Mr. Irving M. Bunim zt”l, On His 31st Yahrtzeit, Today, 4 Teves


fire-in-his-soulMr. Irving M. Bunim zt”l was a businessman, philanthropist and a major lay leader of Orthodox Jewry, in particular the Young Israel movement in the United States from the 1930s until his passing in 1980. As the trusted assistant to Maran Rav Aharon Kotler zt”l, he was deeply involved in all aspects of Torah dissemination, philanthropy and Holocaust rescue.

Mr. Bunim was born in 1901 in Volozhin, Lithuania, then the major Torah center of Europe and the home of the first yeshiva, Etz Chaim. When Mr. Bunim was nine years old, his family moved to the United States. There, Bunim attended high school, after which he started working. His brother-in-law hired him to his textile factory. When his brother-in-law moved to Palestine, Mr. Bunim bought the company.

Together with other American Orthodox leaders, Bunim was active in the Vaad Hatzalah, an organization created to save yeshiva students and teachers from Eastern Europe. Later, the Vaad’s scope expanded to include all suffering Jews in Europe and helped them by sending food and other relief supplies, or by giving them refuge in non-European countries of safety. Once, because the Torah gives life-saving activity priority over Shabbos, and under express instruction from prominent rabbonim, Mr. Bunim took a cab ride on Shabbos to raise funds so that the Mir Yeshiva students and rabbeim could escape to Curaçao.

The hardest aspect of rescue work was negotiating with the Nazis themselves. This series of negotiations was called the Musy Negotiations named after Jean-Marie Musy, the pro-Nazi former president of Switzerland with whom the Vaad negotiated. In these negotiations the Vaad agreed to pay Nazis ransom to free Jews from concentration camps. After some dealings, the Vaad agreed to pay $5 million for 300,000 Jews or $250,000 each month for 20 months to free 15,000 Jews. These negotiations failed, though some thousand Jews, out of the 300,000 Jews promised to be freed, were saved from a certain death. After the war, the Vaad kept working to supply the survivors with food and other relief supplies. Mr. Bunim was an integral part of these efforts.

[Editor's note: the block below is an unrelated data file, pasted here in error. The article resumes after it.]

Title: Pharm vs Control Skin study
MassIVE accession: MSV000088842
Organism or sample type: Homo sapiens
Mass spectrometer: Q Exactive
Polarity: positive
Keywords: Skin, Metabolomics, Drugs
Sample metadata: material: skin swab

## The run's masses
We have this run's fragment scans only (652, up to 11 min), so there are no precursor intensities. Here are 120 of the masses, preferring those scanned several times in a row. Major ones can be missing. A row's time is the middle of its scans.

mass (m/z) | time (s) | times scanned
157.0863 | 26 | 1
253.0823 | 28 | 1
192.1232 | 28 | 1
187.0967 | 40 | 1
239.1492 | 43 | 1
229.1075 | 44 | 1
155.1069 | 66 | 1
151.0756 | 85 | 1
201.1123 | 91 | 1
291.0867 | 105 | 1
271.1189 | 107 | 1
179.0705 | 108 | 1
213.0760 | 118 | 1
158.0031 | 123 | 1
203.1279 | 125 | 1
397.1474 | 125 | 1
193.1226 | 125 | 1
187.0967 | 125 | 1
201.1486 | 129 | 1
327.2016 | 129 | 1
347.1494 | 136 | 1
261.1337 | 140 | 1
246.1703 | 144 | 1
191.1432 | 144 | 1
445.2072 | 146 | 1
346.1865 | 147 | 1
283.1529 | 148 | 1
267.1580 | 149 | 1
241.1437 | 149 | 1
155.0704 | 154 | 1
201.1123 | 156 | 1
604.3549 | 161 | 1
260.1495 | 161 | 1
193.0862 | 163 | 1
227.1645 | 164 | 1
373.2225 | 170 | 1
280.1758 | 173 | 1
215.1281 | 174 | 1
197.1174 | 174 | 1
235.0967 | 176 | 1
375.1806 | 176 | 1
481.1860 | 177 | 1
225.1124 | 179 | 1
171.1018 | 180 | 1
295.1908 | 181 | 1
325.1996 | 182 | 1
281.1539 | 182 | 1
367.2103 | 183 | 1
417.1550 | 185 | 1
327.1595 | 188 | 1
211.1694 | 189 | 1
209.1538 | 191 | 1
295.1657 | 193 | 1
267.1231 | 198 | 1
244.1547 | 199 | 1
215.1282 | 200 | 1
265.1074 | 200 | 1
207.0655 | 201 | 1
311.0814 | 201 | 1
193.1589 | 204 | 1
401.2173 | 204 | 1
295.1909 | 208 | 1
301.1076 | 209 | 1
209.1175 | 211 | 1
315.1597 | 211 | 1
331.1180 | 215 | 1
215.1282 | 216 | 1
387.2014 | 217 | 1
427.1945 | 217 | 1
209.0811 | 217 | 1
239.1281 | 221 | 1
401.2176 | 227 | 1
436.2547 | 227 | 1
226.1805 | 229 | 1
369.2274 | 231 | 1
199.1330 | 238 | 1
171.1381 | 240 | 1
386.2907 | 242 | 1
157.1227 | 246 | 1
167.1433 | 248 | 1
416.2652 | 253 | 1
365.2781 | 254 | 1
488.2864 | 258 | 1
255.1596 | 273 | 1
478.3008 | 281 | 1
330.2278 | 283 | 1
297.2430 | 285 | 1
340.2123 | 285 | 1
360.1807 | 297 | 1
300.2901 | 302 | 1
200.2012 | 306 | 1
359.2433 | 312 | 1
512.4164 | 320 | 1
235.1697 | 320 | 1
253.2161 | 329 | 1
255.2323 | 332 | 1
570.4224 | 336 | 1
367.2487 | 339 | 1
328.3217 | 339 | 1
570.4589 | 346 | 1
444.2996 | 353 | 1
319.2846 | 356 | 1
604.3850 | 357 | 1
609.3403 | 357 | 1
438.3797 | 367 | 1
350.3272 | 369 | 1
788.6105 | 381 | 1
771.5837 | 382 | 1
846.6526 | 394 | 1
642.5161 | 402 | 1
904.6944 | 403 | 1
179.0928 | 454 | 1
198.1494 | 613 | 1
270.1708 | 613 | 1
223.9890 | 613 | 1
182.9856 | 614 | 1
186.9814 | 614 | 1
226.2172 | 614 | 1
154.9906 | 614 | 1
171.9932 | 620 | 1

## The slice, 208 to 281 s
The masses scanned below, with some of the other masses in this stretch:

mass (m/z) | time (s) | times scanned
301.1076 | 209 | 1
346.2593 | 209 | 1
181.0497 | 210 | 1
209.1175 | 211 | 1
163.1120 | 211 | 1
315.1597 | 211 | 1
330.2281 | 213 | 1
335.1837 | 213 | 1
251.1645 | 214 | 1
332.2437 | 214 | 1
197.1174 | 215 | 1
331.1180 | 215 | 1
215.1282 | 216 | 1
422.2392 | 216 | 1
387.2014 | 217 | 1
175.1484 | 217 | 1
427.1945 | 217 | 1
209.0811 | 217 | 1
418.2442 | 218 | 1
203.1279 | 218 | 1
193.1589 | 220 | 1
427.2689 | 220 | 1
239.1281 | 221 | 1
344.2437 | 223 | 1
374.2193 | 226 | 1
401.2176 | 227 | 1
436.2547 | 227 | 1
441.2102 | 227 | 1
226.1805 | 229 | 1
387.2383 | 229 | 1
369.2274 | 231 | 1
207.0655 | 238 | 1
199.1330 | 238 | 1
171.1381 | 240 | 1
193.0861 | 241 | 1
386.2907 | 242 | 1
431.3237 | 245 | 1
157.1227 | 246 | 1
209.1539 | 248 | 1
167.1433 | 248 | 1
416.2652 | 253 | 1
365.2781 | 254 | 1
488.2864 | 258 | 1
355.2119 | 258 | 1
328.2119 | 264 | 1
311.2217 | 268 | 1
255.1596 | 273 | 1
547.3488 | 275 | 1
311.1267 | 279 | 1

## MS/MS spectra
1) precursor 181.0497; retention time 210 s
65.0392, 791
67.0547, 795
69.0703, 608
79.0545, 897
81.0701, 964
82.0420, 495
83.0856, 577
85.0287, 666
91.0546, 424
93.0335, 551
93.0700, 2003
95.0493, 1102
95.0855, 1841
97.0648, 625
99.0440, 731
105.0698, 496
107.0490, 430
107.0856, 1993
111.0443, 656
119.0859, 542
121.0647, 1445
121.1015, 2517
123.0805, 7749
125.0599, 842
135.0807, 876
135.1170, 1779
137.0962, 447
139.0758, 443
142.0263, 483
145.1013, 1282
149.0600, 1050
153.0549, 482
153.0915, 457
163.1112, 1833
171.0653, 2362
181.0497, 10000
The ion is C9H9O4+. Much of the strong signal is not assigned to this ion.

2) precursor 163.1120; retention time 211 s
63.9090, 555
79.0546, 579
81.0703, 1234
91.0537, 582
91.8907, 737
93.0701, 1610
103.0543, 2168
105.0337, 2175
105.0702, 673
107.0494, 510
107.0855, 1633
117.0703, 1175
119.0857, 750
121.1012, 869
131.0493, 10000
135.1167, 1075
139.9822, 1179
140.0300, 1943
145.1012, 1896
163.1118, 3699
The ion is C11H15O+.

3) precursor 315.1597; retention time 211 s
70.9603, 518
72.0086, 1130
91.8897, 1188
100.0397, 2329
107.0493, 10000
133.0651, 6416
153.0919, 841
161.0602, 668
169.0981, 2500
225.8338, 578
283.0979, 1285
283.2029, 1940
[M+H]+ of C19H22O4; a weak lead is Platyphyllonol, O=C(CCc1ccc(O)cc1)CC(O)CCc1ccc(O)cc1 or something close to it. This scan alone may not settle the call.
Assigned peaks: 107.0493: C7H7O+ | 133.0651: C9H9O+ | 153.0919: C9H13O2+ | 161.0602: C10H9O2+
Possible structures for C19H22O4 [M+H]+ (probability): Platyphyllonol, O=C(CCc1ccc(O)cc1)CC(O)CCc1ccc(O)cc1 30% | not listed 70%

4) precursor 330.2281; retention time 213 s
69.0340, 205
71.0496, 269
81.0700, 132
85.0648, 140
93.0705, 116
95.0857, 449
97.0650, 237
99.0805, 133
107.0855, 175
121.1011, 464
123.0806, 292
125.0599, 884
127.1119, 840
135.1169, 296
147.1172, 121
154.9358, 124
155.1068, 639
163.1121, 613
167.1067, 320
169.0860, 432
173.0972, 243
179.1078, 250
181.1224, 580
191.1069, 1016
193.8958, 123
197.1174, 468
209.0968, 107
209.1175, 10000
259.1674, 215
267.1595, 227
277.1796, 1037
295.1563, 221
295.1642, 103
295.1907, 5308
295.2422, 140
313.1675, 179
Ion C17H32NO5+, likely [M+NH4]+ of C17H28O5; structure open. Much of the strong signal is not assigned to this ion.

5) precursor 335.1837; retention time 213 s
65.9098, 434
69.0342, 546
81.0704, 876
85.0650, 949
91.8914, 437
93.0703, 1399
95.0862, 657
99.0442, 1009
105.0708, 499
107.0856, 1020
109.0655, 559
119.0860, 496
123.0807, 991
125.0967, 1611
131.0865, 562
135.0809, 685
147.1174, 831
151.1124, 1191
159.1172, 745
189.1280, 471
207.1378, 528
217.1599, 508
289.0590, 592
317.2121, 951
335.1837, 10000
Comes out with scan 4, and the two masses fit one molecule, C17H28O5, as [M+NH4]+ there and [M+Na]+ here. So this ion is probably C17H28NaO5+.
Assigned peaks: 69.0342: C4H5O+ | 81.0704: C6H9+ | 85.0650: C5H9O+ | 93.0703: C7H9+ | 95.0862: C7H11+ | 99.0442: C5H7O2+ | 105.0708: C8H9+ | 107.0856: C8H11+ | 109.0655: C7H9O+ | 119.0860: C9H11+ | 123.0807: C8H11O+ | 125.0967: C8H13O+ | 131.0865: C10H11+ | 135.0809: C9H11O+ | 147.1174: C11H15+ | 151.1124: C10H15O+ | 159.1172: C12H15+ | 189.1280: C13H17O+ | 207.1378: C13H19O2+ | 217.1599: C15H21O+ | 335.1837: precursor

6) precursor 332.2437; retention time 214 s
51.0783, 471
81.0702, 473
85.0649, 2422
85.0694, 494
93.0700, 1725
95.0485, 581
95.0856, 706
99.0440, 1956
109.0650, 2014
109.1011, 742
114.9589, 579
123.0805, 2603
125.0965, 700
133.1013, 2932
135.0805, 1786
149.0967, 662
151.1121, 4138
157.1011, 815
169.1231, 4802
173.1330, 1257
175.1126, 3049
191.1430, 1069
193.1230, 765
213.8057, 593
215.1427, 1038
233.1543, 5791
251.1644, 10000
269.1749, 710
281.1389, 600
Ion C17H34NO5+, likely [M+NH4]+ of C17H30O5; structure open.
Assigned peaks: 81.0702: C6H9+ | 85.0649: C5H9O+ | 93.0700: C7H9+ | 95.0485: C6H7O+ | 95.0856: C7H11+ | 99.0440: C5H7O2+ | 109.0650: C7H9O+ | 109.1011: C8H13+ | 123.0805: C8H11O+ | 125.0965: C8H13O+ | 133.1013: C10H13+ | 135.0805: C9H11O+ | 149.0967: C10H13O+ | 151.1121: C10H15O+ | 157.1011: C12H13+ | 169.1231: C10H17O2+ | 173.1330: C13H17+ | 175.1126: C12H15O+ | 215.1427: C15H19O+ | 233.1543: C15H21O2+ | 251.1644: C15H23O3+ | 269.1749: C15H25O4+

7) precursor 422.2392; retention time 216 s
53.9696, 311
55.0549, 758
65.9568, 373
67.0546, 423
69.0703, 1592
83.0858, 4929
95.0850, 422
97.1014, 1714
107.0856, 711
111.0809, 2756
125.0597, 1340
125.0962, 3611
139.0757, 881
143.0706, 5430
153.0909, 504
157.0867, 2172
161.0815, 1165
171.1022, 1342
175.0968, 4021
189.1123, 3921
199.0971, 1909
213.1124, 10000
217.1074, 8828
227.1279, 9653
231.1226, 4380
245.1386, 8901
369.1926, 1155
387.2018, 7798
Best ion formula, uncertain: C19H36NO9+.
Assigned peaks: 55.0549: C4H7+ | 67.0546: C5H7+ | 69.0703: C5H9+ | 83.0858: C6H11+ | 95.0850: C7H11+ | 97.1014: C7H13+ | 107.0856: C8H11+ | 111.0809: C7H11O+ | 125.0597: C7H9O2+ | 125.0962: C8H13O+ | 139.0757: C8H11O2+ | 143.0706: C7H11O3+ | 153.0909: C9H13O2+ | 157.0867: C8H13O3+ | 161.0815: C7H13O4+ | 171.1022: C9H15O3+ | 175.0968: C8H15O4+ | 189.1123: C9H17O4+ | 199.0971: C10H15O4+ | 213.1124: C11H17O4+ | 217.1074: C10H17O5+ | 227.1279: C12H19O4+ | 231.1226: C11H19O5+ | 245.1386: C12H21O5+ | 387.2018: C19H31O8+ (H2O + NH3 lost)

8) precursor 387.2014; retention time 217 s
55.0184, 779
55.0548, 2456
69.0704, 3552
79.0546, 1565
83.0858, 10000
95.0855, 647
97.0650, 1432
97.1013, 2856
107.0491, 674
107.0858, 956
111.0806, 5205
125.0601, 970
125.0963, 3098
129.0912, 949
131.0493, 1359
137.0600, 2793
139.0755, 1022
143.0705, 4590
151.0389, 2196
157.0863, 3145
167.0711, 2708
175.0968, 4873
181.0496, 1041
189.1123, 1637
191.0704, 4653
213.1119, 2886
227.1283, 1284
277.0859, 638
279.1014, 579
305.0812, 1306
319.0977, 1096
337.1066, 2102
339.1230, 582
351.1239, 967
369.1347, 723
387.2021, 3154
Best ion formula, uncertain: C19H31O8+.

Mr. Bunim also supported and was vice-president of Torah Umesorah, the National Society for Hebrew Day Schools founded by Rav Shraga Feivel Mendlowitz, the head of Yeshiva and Mesivta Torah Vodaas. He traveled to distant places to raise funds. He also encouraged people to open schools, helped prevent communities from closing schools, and encouraged teachers and principals. Within ten years, Torah Umesorah enabled every Jewish child in America who lived in a city with a population of at least 25,000 to attend Jewish day schools. Twenty years later, every Jewish child in cities of a population of 5,000 was able to go to Jewish day schools.

Irving Bunim was also involved with Chinuch Atzmai, Israel’s independent Torah elementary school system, aiding its chairman Stephen Klein, and Rav Aharon Kotler, its founder and head, and frequently spoke on behalf of the organization in America and helped raise funds for it. Mr. Bunim became devoted to Chinuch Atzmai after seeing a Sephardic child in Israel who did not know the meaning of Shema Yisroel.

Irving Bunim was a philanthropist who gave loans and helped people in need. His main goal was spreading the word of the Torah to all Jews. He was a popular guest speaker at the functions of many Orthodox Jewish organizations and institutions. He was a raconteur, filled with anecdotes and parables, a skill reelected in his three-volume commentary on Pirkei Avos, Ethics from Sinai. Mr. Bunim passed away December 10, 1980 at his home in New York City.

Yehi zichro boruch.

{Shmiel Newscenter}